You might remember the On The Roofs duo from last February when they ventured to trespass and scale the world’s second highest skyscraper, Shanghai Tower. They then uploaded videos for our entertainment – that is, if your idea of entertainment includes watching young guys in imminent danger of falling 632m (2,073-ft) to their death.

The Russian duo of Vadim Makhorov and Vitaliy Raskalov are back again with a new, slightly less nausea-inducing video, “What’s up Hong Kong?” The now renowned rooftop photographers headed a four-man party on their recent visit to Hong Kong, specifically, to the China Online Centre building in the Wan Chai area. But, this time they added a new challenge to their trespassing antics.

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Chinese woman’s catty comeback to Korean colleague gets netizens talking

On October 10 a Chinese woman wrote a post on an internet message board about how she spoke back to a rude Korean colleague, and it soon sparked comments and debate on Korean and Chinese attitudes towards fake goods, and towards each other.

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Neither guilt nor escaped alligator stops Chinese crowd from looting spilled crustacean cargo

You never know what the day’s going to throw at you when you get up in the morning. For example, when a large group of residents of China’s Changsha left their homes last Wednesday, they didn’t know they were just hours away from getting crabs.

Don’t worry, the city hasn’t had a sudden outbreak of pubic lice. Instead, a seafood delivery car spilled its cargo onto the road, creating a swarm of looters who scooped up the animals for themselves.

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China and the US have very different stereotypes for the same cars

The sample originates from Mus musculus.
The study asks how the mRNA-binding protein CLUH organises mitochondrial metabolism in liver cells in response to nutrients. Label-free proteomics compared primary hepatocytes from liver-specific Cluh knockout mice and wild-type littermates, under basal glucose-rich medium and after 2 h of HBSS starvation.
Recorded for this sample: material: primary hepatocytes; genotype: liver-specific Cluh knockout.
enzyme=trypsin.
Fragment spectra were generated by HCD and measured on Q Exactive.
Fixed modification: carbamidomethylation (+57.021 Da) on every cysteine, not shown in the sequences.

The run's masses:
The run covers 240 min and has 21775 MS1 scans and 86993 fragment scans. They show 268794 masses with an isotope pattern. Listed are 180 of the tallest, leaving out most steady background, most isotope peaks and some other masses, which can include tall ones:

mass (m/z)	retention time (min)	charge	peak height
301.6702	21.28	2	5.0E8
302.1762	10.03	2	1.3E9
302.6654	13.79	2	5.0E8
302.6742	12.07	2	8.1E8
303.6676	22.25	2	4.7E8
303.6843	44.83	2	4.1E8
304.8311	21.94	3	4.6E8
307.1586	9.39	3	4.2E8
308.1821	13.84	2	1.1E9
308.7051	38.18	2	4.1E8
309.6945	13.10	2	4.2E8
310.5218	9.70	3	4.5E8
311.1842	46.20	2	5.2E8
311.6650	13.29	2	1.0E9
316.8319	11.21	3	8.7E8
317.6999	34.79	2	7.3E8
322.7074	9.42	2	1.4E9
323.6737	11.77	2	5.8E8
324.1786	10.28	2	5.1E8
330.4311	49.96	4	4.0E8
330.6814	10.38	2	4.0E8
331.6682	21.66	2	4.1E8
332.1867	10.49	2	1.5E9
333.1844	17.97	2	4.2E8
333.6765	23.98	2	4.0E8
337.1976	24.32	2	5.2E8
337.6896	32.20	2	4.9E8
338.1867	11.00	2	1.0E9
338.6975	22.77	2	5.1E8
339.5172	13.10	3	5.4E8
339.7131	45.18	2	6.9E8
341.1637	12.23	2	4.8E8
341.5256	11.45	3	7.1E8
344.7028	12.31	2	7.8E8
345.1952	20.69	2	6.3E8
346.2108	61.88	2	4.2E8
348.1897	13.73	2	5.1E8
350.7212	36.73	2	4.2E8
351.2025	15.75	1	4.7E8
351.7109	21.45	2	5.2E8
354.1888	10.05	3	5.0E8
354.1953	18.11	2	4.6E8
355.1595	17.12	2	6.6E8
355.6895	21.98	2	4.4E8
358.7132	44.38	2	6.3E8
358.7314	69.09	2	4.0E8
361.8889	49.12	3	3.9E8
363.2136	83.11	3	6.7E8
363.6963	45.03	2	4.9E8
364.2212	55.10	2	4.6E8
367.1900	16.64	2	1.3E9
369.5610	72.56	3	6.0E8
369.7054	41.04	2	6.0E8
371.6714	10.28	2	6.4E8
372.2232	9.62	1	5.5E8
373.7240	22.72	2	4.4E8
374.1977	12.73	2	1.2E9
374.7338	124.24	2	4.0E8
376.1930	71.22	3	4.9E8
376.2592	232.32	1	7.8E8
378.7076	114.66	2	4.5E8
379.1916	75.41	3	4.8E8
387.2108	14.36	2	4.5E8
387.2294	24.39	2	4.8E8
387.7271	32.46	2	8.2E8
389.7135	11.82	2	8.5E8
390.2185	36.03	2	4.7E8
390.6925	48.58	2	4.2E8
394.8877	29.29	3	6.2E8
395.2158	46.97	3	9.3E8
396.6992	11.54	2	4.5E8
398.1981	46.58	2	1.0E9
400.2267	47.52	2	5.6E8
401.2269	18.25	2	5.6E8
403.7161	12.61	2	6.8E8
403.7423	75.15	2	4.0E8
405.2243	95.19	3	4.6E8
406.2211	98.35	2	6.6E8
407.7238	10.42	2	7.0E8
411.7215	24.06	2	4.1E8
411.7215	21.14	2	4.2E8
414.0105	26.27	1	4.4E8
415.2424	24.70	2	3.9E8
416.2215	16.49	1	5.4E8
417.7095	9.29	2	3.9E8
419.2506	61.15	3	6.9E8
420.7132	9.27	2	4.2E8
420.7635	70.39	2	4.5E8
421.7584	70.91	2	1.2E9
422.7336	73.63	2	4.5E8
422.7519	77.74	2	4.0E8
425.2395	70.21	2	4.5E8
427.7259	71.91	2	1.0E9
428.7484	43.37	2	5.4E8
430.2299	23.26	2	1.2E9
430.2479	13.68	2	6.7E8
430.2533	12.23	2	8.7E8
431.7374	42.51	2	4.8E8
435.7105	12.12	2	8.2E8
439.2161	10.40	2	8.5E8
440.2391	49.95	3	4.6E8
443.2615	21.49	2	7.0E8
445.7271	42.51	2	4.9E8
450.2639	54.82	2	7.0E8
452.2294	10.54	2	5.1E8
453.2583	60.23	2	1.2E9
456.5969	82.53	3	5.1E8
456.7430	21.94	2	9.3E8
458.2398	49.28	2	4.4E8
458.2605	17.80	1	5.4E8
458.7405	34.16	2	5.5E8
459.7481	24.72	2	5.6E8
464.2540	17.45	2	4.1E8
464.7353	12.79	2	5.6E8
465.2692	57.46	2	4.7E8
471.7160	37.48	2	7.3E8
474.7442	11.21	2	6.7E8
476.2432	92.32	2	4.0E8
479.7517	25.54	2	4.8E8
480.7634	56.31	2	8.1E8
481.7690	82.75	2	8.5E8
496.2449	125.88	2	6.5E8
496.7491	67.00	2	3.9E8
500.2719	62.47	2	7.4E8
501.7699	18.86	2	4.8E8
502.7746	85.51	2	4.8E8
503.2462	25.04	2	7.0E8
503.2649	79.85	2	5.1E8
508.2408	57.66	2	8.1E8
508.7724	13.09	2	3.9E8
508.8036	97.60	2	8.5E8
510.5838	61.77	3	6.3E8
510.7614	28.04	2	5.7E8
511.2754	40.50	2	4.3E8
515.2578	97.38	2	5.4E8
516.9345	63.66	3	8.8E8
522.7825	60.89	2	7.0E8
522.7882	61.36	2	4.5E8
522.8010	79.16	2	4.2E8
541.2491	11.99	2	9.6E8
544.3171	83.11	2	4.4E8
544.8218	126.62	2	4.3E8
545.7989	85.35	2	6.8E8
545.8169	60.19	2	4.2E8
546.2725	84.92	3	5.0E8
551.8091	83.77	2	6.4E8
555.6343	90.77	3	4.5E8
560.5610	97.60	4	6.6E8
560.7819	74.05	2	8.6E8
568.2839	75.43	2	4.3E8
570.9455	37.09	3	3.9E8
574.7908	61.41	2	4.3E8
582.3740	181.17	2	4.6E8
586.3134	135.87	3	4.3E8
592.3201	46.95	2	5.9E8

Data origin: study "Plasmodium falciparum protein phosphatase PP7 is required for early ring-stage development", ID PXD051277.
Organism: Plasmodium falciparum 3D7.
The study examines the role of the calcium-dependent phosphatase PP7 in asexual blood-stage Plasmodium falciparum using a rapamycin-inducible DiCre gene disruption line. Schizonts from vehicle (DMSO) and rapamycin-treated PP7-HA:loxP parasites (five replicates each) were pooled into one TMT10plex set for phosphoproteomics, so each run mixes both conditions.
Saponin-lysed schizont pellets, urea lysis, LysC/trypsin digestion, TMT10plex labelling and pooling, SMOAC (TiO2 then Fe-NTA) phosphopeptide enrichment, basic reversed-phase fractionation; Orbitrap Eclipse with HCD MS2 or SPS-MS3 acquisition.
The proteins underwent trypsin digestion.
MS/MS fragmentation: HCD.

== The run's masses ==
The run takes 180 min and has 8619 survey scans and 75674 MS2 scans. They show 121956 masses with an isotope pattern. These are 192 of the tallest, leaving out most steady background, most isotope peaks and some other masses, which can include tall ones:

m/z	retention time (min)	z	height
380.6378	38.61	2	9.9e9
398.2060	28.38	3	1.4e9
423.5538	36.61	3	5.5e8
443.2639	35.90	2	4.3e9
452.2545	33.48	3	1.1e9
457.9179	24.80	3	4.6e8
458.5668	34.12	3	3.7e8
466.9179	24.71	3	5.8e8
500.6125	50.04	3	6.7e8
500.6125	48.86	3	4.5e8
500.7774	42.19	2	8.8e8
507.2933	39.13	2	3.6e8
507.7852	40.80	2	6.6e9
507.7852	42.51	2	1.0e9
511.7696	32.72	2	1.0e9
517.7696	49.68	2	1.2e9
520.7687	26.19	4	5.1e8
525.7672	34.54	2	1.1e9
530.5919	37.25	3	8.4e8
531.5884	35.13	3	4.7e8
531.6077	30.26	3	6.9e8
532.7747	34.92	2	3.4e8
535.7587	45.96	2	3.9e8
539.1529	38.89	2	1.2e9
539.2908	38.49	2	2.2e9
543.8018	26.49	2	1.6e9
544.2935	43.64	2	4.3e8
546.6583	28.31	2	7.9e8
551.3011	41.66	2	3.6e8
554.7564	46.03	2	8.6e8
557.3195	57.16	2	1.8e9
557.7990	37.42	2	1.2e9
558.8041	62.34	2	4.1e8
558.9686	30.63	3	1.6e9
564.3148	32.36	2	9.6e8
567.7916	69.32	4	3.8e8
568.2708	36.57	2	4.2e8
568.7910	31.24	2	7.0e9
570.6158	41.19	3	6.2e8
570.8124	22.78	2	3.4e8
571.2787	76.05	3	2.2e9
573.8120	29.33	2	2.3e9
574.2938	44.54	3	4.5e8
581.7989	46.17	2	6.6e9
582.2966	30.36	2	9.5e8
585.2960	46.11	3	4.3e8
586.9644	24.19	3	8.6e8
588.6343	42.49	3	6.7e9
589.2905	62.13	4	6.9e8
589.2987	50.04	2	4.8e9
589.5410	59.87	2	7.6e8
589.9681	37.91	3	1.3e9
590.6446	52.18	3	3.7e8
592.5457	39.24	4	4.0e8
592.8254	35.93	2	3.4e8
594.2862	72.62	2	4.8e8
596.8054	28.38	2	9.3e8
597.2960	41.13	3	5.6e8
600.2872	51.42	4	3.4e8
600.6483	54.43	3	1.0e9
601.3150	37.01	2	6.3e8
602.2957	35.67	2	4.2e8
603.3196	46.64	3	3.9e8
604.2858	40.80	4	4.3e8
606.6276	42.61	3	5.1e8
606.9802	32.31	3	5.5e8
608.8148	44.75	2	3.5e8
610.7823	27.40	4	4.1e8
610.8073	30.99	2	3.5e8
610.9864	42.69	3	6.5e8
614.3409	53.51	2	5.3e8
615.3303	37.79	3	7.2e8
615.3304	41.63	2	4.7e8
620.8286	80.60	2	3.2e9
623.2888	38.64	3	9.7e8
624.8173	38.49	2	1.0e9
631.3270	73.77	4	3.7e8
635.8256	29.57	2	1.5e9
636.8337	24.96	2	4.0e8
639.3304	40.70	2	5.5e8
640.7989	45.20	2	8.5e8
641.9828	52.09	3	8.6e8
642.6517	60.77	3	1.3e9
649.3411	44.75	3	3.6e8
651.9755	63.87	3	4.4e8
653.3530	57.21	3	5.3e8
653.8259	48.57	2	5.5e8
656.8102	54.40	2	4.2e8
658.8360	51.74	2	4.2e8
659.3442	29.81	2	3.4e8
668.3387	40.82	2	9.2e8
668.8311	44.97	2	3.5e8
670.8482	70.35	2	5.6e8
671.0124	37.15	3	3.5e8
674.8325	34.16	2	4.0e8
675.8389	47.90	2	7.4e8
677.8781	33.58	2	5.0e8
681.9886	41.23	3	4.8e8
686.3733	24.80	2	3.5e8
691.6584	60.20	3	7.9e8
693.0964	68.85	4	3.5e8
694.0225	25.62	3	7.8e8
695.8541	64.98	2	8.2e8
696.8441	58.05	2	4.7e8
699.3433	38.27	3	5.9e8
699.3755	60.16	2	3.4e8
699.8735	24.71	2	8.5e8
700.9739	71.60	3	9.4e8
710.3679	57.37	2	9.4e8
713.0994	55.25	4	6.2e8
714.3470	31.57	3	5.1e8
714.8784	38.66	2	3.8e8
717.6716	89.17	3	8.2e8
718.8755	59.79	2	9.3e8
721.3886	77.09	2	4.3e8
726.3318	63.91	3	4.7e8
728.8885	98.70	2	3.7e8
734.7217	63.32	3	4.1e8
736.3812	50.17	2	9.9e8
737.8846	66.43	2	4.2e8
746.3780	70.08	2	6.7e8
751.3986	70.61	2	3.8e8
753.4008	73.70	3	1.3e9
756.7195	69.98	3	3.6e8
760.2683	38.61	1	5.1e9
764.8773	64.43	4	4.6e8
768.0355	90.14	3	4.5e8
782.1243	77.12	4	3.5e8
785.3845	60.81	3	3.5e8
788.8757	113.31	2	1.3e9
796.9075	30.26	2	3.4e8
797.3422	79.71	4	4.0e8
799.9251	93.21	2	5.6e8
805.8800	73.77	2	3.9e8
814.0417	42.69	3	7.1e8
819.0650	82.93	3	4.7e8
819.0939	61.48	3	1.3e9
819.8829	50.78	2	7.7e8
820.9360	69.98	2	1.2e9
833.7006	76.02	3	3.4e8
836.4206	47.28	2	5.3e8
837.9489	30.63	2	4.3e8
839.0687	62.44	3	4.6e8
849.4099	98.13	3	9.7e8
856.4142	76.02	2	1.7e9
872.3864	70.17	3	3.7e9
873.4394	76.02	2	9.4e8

The Chinese auto market is a young one, but it is already the world’s biggest, and a key region for the global auto industry.

But to sell cars there, it’s more than a question of translating manuals and opening a few dealerships.

Over the last 30 years, according to the New York Times, the Chinese public has also formed some very strong opinions as to who drives a particular make and model and why — and those views are often at odds with how brands are perceived in the U.S.

For non-Chinese automakers, understanding those perceptions is key to putting more cars on the road.

[An earlier version of this article was written by Alex Davies and Travis Okulski.]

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Chinese politician says kung fu movies show why umbrella protesters must be stopped

A lawmaker in Hong Kong who supports the Chinese government reportedly cited Kung Fu movies as a justification for the violent crackdown on the protesters who have become known as the “Umbrella Revolution.”

According to the South China Morning Post, the politician, Leung Che-cheung, told his colleagues on the Hong Kong Legislative Council the umbrellas protesters have been using to block tear gas could be used as an “aggressive weapon” and necessitated a violent response by police officers. To prove his point, Leung cited martial arts movies.

“It is basic common sense that an umbrella can be an aggressive weapon, but many lawmakers are just completely ignorant about history,” Leung said.

Hong Kong police have been battling the anti-government protesters since last month with tear gas, pepper spray, and alleged beatings.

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Does this video about an abandoned dog leave you wiping your eyes or shaking your fist?